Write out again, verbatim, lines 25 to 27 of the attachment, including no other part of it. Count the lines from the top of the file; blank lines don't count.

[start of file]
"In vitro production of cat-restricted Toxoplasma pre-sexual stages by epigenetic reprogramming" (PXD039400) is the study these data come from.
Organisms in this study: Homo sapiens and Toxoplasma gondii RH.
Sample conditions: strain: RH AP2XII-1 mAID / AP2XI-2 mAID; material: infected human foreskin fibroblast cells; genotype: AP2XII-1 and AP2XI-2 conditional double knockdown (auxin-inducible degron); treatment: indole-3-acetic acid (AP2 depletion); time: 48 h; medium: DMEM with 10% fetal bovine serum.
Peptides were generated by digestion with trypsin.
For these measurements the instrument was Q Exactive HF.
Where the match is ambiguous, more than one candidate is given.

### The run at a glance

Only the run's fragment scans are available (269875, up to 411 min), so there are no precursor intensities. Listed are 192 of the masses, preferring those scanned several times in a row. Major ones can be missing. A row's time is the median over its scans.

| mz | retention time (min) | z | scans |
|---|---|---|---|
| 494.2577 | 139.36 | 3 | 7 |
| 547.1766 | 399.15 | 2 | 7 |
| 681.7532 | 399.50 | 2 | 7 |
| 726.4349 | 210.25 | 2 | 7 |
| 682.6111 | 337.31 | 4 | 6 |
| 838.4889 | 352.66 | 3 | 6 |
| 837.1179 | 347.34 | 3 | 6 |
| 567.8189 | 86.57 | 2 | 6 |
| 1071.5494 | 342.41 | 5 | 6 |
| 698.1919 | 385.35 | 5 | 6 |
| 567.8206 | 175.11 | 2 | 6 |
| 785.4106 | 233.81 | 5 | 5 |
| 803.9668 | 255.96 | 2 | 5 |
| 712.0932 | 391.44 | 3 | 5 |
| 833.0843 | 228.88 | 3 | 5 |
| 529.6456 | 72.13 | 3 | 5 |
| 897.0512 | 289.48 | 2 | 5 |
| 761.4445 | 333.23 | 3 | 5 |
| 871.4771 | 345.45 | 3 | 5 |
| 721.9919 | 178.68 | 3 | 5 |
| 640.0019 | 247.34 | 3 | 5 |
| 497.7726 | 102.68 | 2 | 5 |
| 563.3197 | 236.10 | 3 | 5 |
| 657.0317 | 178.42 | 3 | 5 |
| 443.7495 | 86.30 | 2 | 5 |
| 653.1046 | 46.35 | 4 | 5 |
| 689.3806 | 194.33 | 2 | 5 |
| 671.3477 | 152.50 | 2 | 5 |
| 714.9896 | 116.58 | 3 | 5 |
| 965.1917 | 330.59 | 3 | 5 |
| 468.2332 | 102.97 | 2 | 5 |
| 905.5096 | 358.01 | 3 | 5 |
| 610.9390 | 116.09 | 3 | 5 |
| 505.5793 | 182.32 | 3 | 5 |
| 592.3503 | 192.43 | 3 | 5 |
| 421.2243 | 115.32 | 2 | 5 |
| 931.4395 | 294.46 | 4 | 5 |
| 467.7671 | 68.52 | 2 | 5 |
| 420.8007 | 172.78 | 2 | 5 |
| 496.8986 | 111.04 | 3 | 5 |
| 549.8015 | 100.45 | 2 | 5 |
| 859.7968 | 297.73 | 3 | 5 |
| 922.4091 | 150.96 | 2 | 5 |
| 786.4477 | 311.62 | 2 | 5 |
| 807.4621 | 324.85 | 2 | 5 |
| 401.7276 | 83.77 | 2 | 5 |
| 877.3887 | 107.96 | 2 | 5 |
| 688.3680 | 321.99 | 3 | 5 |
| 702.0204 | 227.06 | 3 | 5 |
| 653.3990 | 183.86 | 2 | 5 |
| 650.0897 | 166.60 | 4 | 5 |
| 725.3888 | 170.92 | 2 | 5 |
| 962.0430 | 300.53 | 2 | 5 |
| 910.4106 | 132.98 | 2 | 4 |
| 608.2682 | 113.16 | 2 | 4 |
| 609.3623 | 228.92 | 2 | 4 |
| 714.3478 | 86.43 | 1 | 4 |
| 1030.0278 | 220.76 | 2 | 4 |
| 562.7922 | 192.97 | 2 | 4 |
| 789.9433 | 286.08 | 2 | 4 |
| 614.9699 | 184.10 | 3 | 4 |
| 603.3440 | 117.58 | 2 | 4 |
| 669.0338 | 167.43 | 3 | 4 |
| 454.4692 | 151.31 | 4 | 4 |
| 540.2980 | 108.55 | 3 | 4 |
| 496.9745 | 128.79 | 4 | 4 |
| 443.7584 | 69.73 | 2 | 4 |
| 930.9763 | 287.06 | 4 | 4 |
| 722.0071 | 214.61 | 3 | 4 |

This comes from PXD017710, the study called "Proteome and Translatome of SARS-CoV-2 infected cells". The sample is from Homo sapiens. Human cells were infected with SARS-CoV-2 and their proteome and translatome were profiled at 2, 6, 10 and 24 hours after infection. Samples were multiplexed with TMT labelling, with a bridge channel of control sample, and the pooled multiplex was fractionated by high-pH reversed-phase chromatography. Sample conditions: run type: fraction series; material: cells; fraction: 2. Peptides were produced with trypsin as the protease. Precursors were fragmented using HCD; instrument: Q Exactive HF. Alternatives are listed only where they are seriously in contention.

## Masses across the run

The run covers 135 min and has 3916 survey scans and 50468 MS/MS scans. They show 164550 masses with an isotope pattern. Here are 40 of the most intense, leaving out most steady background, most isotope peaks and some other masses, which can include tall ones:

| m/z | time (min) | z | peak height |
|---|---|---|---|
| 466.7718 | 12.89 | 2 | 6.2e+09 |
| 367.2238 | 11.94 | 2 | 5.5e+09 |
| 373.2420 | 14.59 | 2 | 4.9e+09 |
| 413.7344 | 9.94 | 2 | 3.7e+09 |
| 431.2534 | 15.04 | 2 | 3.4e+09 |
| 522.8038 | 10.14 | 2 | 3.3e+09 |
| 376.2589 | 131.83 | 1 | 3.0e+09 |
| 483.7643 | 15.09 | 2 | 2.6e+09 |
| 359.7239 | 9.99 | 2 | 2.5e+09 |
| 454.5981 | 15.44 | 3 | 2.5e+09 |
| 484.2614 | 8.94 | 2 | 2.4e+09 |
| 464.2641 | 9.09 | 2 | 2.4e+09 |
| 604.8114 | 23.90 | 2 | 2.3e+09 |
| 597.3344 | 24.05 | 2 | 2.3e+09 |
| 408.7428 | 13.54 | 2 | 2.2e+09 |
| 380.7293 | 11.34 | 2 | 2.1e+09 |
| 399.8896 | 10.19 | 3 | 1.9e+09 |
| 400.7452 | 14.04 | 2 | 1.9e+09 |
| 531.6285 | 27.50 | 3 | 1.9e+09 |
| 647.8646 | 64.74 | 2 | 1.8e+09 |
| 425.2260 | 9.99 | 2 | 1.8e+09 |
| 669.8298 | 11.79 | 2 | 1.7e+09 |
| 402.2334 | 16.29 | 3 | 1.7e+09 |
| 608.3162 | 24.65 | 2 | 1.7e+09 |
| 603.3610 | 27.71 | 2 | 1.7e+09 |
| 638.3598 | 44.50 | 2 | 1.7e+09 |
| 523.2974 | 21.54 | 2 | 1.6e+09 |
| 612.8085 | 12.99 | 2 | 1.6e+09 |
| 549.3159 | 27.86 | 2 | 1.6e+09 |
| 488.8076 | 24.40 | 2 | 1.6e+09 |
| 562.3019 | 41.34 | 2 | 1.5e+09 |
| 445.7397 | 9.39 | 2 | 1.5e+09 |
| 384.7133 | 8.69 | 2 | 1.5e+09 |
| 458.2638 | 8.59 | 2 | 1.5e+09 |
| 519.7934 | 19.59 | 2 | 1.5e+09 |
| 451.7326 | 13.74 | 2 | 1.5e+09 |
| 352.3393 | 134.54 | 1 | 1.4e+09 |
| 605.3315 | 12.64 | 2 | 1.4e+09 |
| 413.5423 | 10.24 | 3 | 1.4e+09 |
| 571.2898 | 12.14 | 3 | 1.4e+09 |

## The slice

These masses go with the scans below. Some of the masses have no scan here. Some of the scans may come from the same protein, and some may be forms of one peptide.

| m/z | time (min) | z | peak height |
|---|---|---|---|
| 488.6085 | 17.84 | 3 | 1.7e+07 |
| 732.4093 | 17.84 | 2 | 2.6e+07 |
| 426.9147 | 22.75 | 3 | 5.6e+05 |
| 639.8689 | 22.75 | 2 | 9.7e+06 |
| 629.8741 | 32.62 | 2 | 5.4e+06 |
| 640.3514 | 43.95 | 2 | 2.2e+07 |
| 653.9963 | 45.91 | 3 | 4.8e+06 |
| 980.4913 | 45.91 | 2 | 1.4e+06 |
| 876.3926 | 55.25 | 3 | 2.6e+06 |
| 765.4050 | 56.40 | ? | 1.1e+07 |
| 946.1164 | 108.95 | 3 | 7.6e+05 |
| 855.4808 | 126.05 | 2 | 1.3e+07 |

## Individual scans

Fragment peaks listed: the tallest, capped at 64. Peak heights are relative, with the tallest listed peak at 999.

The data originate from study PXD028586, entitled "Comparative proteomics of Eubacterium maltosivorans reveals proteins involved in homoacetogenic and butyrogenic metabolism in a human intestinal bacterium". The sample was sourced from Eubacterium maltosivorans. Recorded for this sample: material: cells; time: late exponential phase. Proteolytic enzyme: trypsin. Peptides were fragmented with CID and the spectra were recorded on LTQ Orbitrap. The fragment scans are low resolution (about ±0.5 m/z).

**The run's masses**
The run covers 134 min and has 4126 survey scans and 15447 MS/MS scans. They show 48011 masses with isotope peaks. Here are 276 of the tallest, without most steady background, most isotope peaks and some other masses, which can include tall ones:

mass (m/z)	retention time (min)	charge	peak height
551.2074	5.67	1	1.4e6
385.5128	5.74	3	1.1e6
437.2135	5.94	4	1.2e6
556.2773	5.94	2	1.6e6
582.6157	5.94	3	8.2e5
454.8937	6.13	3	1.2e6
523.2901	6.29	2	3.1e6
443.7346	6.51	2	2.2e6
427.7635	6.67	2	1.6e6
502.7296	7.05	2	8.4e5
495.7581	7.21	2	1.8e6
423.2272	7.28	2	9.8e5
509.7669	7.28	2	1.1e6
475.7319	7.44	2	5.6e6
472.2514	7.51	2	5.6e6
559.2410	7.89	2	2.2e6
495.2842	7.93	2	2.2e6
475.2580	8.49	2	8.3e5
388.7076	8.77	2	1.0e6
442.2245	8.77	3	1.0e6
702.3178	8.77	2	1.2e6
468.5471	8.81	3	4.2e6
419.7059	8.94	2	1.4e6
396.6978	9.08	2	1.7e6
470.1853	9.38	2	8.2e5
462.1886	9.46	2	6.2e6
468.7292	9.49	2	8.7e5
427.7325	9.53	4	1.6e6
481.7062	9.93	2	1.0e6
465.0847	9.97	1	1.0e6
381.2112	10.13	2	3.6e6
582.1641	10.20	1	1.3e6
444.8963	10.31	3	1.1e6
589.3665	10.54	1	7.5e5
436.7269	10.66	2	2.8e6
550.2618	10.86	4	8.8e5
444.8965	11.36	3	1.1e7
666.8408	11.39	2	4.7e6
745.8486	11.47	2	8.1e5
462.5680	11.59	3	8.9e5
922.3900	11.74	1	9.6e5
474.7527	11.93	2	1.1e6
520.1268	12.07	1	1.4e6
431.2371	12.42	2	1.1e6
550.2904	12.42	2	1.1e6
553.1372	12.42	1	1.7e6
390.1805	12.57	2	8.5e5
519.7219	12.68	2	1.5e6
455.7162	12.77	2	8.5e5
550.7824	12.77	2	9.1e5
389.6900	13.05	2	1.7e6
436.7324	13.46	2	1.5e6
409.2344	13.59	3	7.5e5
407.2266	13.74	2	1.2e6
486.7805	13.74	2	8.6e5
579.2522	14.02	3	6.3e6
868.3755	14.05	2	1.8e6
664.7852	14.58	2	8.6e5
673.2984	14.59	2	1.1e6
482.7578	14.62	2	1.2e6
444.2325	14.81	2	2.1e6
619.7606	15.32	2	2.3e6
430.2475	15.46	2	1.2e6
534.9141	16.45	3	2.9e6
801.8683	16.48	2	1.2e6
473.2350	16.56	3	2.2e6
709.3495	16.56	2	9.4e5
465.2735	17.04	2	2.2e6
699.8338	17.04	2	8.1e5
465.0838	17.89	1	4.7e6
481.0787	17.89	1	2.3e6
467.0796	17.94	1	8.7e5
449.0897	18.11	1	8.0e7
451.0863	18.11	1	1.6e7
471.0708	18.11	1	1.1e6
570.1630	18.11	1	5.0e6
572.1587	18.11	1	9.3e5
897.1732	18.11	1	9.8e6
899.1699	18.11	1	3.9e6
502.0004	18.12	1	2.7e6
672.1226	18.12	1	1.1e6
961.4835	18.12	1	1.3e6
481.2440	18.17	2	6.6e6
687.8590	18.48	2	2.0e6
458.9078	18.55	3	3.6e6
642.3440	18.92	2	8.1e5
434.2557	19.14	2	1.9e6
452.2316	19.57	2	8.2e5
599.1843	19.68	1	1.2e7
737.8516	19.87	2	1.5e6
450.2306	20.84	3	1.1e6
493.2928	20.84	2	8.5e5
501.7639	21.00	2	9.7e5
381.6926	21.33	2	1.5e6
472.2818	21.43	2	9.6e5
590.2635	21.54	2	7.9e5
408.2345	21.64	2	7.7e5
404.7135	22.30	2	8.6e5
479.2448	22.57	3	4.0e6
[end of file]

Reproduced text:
| 833.0843 | 228.88 | 3 | 5 |
| 529.6456 | 72.13 | 3 | 5 |
| 897.0512 | 289.48 | 2 | 5 |